Saying it’s about time for fisheries experts and scientists to come together and discuss fisheries bycatch and advancements in reduction, the organizer of the Lowell Wakefield Fisheries Symposium will dedicate its next gathering to just that. Low returns of king and chum salmon, and revelations in recent years of exactly how big the bycatch is has increased awareness of the issue across Alaska.
The Alaska Department of Fish and Game and the North Pacific Fishery Management Council, along with industry, have all been at work trying to reduce bycatch, and those efforts, along with bycatch reduction techniques from around the world will be shared by a field of experts at the state’s largest gathering of fisheries scientists. Gordon Kruse, a UAF School of Fisheries and Ocean Sciences professor based in Juneau, is the organizer.
“Obviously there are issues with bycatch in Alaska. And this is
not unique to us, there’s issues with bycatch around the world, and in
many different areas folks have found different solutions to it, and so
we’d like to learn from their experiences as well as share our
experiences as well.”
The United Nations’ Food and Agriculture
Organization estimates discarded bycatch worldwide averaged 7.3-million
metric tons per year during the 1990s. Though it has declined in the
past decade, Kruse says an international symposium on bycatch is long
overdue, especially when so many positive solutions from around the
world can now be shared.
“So some areas they have bycatch issues
with porpoises and dolphins, for example. Also other areas, seabird
bycatch is an issue, we’ve made great strides to address seabird bycatch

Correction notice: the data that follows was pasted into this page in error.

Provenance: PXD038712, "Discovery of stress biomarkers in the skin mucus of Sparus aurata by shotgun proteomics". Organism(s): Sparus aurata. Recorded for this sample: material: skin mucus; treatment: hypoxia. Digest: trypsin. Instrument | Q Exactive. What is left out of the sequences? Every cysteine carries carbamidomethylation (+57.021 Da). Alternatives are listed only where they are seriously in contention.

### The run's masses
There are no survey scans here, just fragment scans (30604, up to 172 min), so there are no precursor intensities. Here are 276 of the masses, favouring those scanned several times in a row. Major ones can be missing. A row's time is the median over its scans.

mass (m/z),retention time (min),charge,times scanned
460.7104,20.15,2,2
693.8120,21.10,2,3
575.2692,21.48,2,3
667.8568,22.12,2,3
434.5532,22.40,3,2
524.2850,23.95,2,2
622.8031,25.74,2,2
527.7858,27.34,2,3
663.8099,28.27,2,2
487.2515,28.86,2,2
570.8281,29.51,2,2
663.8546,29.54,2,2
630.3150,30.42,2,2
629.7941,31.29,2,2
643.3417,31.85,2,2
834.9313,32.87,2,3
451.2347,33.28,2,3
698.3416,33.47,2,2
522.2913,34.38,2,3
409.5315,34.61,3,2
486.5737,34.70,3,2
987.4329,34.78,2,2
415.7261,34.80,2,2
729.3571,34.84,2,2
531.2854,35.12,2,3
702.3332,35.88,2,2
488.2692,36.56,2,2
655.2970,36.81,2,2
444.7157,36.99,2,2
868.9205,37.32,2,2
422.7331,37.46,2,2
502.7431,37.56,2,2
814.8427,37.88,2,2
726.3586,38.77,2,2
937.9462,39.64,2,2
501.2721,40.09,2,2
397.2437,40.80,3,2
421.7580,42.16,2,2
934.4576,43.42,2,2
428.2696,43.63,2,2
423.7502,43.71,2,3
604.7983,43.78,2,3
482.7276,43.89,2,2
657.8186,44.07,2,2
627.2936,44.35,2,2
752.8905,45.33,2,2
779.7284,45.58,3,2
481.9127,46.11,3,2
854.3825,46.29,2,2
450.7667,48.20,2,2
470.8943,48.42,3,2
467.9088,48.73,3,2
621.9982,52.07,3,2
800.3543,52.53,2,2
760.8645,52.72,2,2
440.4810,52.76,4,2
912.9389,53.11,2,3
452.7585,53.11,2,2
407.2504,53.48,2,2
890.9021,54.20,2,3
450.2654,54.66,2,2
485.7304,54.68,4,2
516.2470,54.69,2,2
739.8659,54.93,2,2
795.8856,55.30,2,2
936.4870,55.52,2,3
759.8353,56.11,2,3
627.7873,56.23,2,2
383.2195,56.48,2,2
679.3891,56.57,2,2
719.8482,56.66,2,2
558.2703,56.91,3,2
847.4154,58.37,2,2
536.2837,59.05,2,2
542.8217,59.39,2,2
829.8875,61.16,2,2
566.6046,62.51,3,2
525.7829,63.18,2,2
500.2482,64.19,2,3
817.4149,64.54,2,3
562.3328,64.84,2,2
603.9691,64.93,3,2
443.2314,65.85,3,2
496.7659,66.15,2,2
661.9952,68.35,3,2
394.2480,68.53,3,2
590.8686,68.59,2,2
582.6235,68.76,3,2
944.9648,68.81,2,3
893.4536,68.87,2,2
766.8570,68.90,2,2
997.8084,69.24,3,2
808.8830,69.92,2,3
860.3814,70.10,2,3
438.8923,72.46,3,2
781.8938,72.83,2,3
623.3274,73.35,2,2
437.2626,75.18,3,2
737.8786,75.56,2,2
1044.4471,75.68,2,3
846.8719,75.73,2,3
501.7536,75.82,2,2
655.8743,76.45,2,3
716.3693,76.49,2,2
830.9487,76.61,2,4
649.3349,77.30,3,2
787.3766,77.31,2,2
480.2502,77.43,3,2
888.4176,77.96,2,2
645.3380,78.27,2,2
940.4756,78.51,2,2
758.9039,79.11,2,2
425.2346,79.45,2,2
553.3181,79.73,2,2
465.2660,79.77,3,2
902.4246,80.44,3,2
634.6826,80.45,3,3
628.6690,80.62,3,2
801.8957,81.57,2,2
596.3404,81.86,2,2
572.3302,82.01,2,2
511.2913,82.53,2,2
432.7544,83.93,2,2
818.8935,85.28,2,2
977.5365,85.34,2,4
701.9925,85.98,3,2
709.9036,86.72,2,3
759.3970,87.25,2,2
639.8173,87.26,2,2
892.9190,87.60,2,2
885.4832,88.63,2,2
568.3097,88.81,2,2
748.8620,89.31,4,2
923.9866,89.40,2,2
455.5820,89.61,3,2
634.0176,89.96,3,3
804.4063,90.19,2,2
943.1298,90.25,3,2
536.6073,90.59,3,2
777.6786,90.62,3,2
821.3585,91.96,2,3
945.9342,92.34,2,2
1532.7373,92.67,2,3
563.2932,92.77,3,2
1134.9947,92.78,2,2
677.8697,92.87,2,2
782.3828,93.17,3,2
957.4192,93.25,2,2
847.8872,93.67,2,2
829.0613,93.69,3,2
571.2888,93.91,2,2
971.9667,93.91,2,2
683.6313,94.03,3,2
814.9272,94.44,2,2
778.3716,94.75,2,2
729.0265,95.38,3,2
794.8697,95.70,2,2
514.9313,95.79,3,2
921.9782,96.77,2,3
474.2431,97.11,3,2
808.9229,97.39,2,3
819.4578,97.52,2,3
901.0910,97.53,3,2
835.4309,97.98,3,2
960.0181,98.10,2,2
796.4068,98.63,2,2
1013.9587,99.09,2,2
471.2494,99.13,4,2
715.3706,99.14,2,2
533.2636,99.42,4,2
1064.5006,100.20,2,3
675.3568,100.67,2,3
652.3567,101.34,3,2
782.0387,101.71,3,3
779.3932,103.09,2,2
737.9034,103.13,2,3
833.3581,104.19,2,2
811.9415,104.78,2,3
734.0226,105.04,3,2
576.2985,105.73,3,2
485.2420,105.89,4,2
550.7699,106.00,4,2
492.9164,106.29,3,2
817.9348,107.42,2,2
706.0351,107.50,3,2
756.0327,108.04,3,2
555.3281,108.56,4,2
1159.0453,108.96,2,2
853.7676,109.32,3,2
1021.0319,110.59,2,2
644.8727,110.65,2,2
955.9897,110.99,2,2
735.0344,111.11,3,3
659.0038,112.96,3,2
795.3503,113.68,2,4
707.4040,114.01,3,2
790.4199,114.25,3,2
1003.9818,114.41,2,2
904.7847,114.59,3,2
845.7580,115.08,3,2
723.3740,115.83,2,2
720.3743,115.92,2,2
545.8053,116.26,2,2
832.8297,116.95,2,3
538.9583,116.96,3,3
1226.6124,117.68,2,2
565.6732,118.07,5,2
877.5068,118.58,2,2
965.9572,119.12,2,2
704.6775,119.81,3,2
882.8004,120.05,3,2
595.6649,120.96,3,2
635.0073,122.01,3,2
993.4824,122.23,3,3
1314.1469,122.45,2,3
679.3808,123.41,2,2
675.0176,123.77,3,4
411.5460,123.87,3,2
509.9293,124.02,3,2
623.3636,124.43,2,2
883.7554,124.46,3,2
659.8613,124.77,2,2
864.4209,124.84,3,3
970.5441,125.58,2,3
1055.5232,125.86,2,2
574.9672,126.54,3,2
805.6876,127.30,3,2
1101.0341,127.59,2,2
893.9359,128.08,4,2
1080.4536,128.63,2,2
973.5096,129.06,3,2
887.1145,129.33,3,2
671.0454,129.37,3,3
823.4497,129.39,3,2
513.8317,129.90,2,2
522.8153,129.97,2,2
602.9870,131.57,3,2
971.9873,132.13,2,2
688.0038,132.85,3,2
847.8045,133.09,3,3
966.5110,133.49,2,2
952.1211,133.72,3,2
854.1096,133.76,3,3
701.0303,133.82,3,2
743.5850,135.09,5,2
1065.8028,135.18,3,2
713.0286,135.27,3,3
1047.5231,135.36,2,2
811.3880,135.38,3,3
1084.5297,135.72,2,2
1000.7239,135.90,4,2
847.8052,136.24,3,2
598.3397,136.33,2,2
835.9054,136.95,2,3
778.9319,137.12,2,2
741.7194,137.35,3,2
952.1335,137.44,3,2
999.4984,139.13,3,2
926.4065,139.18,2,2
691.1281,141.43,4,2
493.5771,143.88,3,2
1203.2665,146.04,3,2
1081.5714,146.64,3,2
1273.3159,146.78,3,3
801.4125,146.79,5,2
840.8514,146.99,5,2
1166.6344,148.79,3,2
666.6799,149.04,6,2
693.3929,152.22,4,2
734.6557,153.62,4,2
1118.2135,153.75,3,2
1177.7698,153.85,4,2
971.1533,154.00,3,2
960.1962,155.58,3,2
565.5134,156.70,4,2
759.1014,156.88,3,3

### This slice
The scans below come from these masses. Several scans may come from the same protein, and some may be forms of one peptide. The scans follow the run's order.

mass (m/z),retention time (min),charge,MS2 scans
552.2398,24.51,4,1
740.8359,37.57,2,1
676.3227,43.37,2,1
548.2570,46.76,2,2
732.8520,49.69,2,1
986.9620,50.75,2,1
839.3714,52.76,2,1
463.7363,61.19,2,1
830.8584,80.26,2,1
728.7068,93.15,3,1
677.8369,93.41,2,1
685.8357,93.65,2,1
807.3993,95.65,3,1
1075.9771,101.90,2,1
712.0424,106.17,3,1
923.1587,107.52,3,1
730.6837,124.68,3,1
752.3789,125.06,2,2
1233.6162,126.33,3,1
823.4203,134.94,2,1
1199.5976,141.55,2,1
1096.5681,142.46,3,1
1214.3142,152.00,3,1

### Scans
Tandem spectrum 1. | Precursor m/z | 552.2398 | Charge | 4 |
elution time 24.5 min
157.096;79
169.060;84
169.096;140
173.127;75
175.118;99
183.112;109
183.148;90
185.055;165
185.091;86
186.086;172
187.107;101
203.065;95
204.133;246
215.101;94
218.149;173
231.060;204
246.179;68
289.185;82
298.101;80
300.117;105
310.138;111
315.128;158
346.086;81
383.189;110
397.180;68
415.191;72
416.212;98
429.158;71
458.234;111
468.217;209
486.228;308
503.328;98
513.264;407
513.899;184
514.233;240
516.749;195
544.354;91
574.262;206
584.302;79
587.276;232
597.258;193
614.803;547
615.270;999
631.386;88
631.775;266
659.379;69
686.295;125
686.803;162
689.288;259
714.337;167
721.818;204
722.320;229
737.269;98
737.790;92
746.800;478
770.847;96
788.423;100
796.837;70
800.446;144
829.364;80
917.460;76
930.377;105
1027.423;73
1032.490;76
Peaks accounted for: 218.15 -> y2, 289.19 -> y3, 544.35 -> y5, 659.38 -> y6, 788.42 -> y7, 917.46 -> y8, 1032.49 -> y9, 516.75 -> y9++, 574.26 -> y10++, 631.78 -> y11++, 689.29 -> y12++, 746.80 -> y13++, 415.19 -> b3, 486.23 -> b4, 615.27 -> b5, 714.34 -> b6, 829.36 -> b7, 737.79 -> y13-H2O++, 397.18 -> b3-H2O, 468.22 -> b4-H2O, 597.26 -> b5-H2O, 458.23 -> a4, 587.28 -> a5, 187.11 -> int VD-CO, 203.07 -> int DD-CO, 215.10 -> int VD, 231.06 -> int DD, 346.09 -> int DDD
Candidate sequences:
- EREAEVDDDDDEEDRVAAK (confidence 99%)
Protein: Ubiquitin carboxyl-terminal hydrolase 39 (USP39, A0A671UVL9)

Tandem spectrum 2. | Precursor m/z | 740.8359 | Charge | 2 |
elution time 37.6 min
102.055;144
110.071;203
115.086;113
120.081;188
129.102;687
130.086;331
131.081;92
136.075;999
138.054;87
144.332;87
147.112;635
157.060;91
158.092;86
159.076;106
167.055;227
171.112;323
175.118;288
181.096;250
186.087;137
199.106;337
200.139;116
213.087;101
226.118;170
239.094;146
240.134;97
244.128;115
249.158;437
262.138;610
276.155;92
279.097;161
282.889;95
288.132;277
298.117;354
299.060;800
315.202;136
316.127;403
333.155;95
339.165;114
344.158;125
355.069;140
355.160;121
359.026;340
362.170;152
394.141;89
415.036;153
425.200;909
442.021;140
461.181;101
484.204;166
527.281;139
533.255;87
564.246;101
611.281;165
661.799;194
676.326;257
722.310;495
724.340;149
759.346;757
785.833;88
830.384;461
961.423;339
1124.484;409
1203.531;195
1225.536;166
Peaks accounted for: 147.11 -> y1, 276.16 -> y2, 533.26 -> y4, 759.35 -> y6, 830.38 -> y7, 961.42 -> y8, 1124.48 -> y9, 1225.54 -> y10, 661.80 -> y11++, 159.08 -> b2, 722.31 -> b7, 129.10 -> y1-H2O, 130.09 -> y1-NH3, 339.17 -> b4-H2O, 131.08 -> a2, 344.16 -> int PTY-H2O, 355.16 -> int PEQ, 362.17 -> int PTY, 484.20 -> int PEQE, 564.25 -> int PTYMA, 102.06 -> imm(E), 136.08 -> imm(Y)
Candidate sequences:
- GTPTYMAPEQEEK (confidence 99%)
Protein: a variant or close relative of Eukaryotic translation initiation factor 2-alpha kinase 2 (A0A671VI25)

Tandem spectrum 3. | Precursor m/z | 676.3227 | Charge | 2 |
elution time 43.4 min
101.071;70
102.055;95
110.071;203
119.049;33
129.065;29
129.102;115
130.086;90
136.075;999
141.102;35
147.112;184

in our longline fisheries. So that’s an area probably where we can
share some of our experiences with them. There’s quite a few different
examples from around the world on how different countries are dealing
with bycatch. But I think we’ll find that we in Alaska are really making
particularly excellent progress.”
There will be national and
international speakers coming from Florida, the Netherlands, Korea and
British Columbia, and one Alaskan who Kruse says will detail some of the
work he’s done here.
“John Gavin, who’s with the Alaska Seafood
Cooperative. He’s been working really very well and very integrated way
with various sectors of the commercial fishery in Alaska, finding
creative solutions for bycatch of salmon in the pollock fishery, or
reducing the impacts of flatfish trawls on the seafloor and other such
approaches. We’ll probably add to this a couple of other invited
speakers as well to highlight some of our other sessions.”
A call for submissions went out last week, seeking abstracts for oral or poster presentations.
“Papers that are contributed to the symposium will be peer-reviewed
and we’ll put out a nice peer-reviewed publication on bycatch, so the
value of what we find can be distributed more broadly.”
The symposium will be in mid May at the Anchorage Hilton, but the schedule is already online at seagrant.uaf.edu.